President Clinton took a helicopter tour of Midwest flood damage Wednesday, flying over submerged farms and homes as he prepared to unveil a $2.48 billion federal flood relief program.
Skies were heavily overcast, but there was no rain as Clinton's Marine One helicopter passed over flooded fields, railroad bridges and the contaminated water works. Streets below him disappeared into tracks of muddy water."It's very bad," Clinton said.
After the helicopter tour, Clinton went to a water distribution center and talked with people waiting in line with plastic jugs to collect drinking water.
It was Clinton's second visit to Iowa in 10 days. "He was shocked at how much worse it was in a week's time," White House chief of staff Mack McLarty told reporters.
McLarty said the administration would submit the aid package to Congress Wednesday afternoon.
White House press secretary Dee Dee Myers said the relief package would total $2.48 billion, double the $1.2 billion discussed earlier. But Iowa Gov. Terry Branstad said he doubted that would be enough. "The damage in the state of Iowa is probably going to exceed $1 billion," he said.
In Washington, Senate Republican Leader Bob Dole talked with Budget Director Leon Panetta and said he was "certainly willing to cooperate with the president" in pushing the aid package through Congress.
"We'll move it as quickly as we can so we can start getting relief to hundreds of thousands of people in the Midwest," Dole said. He said the aid was mainly for small businesses, agriculture and some housing assistance.
In the Midwest, efforts to restore drinking water to 250,000 Iowans survived the latest round of heavy rain, but another levee failed in Illinois, and a flash flood in Kansas swept cars into a heap, trapping members of one family.
Volunteers worked under floodlights during the night to pile sandbags around the flood-damaged Des Moines Water Works.
The bloated Raccoon and Des Moines rivers had stabilized Wednesday after a downpour Tuesday and missed the brunt of heavy rain overnight. New rain began falling in Des Moines at daybreak but was not serious enough to threaten new floods, forecasters said.
The Mississippi River ripped a 2,000-foot gap through a levee north of Quincy, Ill., during the night and quickly began covering about 9,000 acres of farmland, said Adams County emergency services director Leonard Schnellbecker. About 25 homes, 100 volunteers and 400 National Guard members were evacuated, but many residents already had left their homes in anticipation of the break, he said.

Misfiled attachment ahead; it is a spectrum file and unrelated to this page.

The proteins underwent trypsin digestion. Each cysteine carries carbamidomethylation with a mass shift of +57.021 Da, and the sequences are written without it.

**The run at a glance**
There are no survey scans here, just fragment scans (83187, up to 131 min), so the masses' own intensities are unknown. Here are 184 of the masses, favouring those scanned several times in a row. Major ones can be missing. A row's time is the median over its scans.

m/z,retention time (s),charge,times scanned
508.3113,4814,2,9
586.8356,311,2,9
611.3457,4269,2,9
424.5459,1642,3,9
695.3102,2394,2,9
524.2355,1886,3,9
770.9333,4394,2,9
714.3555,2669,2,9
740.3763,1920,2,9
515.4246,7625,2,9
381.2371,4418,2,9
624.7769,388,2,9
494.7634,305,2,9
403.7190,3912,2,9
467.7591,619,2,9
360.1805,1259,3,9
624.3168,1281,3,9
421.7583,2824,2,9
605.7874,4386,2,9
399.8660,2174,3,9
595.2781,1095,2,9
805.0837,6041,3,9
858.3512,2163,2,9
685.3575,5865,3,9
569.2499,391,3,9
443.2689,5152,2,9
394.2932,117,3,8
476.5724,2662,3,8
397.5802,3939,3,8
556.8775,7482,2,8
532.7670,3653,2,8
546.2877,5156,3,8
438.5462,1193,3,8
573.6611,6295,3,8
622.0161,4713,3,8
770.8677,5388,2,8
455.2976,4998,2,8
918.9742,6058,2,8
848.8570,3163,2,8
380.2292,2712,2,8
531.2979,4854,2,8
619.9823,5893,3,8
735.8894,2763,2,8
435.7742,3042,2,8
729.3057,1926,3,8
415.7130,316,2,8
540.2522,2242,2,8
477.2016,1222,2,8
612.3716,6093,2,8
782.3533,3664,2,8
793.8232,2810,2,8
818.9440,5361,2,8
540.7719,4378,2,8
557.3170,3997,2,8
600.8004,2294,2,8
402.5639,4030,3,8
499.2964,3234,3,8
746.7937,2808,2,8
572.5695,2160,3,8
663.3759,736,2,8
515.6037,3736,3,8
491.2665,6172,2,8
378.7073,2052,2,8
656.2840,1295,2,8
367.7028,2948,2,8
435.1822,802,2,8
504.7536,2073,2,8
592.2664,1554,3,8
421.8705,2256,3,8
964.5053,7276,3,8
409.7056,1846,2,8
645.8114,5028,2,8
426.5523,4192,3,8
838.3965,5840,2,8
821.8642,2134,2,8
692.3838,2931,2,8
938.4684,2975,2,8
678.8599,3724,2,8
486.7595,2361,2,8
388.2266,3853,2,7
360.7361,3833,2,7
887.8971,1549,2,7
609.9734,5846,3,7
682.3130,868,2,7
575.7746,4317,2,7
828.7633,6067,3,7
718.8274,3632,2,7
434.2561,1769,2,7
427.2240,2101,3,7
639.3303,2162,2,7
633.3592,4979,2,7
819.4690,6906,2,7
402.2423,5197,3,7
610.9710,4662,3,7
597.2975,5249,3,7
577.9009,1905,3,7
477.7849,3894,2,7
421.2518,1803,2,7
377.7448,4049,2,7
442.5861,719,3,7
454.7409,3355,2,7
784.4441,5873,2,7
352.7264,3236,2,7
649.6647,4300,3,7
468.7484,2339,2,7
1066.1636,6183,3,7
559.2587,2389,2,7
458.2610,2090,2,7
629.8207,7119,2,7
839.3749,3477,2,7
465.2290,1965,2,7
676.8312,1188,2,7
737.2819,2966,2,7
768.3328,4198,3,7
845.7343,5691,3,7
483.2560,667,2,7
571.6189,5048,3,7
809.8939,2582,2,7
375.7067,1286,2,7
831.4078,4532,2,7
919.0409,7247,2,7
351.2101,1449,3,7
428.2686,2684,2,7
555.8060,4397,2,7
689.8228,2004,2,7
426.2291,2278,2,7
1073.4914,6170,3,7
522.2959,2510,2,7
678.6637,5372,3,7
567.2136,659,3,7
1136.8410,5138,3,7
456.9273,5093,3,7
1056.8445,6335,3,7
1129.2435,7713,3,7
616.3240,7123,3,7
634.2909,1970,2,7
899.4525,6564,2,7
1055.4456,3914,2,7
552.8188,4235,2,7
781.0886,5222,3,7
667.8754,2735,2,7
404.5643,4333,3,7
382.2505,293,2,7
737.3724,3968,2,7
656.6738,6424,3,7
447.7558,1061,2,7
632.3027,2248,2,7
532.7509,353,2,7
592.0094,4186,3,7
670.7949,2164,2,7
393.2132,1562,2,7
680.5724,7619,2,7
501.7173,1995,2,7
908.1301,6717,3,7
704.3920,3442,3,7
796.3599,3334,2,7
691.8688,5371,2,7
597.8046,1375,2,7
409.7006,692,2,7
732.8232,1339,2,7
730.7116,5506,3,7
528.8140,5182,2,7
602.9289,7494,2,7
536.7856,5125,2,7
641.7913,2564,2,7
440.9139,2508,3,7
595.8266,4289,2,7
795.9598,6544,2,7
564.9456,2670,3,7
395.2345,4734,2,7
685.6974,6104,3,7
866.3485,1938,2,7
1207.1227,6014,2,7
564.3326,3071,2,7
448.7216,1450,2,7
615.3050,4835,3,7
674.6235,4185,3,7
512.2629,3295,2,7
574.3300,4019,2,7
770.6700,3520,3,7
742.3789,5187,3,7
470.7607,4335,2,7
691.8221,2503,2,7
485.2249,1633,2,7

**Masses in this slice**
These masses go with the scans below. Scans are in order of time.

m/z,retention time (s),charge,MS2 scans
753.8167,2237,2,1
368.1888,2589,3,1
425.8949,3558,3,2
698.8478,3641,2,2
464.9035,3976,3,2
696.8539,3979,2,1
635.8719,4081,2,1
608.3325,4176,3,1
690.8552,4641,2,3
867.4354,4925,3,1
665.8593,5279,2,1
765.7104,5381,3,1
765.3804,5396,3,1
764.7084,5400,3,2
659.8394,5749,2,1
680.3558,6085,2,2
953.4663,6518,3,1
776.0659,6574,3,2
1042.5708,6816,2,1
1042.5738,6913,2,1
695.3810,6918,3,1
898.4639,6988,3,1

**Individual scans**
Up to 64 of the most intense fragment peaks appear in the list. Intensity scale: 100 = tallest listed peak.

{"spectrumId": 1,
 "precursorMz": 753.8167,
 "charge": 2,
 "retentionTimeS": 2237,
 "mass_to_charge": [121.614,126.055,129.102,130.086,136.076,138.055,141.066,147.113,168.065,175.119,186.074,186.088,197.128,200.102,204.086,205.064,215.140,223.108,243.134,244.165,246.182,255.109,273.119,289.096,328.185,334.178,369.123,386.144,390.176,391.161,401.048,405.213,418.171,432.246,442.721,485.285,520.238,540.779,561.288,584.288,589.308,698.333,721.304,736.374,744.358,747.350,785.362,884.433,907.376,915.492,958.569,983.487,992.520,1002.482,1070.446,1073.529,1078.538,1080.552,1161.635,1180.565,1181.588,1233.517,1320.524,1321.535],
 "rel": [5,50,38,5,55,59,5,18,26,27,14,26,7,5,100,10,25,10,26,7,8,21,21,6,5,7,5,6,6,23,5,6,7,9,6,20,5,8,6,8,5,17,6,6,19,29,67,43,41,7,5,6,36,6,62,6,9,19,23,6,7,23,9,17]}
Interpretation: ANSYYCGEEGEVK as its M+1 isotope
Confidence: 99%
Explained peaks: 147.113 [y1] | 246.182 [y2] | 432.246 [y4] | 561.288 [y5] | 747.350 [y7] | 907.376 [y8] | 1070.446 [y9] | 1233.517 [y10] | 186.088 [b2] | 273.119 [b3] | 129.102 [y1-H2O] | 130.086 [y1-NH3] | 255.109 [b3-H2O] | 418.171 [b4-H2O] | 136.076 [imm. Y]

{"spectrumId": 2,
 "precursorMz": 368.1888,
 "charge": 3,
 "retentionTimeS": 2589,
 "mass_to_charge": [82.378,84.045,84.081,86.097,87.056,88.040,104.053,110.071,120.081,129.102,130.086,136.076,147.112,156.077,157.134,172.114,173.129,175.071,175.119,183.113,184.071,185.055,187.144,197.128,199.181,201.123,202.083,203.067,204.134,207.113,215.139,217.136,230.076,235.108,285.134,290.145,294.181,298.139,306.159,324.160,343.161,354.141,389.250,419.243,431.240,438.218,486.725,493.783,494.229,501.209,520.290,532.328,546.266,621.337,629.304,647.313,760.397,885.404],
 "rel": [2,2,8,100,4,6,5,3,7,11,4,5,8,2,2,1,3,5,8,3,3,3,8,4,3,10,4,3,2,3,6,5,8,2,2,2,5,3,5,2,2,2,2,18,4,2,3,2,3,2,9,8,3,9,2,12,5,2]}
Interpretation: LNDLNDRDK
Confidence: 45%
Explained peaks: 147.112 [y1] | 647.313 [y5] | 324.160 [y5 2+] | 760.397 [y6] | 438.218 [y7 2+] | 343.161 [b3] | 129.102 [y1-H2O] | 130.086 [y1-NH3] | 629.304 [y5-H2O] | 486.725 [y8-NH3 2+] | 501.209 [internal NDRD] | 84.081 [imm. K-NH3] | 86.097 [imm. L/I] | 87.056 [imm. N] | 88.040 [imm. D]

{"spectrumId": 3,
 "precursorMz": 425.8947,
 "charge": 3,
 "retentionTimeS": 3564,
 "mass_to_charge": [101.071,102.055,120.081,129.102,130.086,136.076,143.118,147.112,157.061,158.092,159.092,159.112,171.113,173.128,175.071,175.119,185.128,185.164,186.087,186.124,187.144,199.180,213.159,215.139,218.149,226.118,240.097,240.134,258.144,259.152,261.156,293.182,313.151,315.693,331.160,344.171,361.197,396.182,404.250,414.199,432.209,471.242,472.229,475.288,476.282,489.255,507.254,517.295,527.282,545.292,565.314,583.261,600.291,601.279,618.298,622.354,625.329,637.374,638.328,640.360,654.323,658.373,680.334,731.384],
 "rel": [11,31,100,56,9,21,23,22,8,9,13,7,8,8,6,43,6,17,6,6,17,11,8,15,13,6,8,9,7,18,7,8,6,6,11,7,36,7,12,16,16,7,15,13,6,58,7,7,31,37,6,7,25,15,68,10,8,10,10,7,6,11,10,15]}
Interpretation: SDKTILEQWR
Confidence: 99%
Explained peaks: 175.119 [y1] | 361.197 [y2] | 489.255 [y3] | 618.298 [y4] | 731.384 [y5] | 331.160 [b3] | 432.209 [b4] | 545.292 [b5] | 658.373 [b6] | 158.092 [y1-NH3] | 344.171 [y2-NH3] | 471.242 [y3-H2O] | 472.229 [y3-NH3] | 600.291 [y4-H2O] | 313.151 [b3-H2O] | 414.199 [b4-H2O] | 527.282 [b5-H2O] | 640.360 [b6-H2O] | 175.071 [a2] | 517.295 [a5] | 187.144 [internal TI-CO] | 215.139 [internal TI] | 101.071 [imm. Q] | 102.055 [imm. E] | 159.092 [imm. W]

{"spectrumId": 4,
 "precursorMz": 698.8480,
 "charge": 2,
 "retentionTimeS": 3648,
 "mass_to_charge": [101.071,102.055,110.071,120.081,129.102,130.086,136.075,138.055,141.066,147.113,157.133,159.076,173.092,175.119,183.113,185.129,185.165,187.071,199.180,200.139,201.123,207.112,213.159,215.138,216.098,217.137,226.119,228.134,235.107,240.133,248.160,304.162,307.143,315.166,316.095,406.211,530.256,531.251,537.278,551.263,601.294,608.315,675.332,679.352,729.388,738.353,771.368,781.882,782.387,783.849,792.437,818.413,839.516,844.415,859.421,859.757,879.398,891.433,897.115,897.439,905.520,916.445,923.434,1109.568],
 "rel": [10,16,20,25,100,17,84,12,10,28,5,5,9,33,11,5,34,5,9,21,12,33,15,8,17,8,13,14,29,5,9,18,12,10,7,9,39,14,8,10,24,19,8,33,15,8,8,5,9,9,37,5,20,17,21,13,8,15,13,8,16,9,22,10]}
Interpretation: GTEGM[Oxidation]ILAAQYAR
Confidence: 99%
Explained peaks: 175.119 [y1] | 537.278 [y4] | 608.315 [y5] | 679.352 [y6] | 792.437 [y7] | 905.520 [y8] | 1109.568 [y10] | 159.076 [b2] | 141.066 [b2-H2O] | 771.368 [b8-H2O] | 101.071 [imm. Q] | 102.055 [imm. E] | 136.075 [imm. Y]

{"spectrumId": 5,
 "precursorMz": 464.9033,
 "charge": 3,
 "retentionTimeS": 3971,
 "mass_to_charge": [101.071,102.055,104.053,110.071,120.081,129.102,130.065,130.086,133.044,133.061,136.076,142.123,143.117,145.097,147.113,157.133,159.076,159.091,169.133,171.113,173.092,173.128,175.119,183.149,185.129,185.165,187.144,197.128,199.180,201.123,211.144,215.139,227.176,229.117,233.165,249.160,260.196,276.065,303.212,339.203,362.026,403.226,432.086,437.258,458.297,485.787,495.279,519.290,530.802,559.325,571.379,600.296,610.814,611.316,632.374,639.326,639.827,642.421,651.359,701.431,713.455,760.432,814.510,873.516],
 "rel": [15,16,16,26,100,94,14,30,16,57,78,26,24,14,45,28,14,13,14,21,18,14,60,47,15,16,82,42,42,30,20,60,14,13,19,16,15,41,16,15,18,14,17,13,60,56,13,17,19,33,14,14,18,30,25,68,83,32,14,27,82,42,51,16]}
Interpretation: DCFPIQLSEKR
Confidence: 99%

Only one levee remains unbreached in Adams County in west-central Illinois, Schnellbecker said. If that levee near south Quincy breaks, more than 800 residents and several businesses would be flooded, he said.
In southwest Kansas, Dodge City was especially hard hit Tuesday night, with flash flooding on low-lying streets sweeping about 15 cars and temporarily trapping a woman and two small children inside a sedan. Rescuers had to break the car's windows to get them out. As much as 5 inches of rain fell and wind hit 74 mph at the Dodge City airport.
Clinton has declared 222 Midwestern counties - including the entire state of Iowa - and the city of St. Louis disaster areas, opening the door to grants, low-interest loans and other federal aid. And Wednesday, Nebraska Gov. Ben Nelson asked Clinton for federal disaster help for 29 Nebraska counties and the Omaha Indian reservation.
Lack of drinking water continued to be a key problem in Des Moines, but at least the city water plant was spared further damage Tuesday. Military helicopters delivered about 100,000 sandbags to protect it from rising floodwaters.
With no water pressure, firefighters had to haul water from a duck pond Wednesday morning to fight a suspicious fire at a Des Moines printing business. There were no injuries.
"It is absolutely as serious as it possibly can be," Fire Chief Charles Morgan said. "There's only one fire suppression tool and that's water."
The flooding has been blamed for at least 21 deaths, 13 in Missouri. Damage has been put in the billions. About 6,500 National Guardsmen were on duty in Iowa, Illinois and Missouri, where more than 30,000 people have been flooded out of their homes.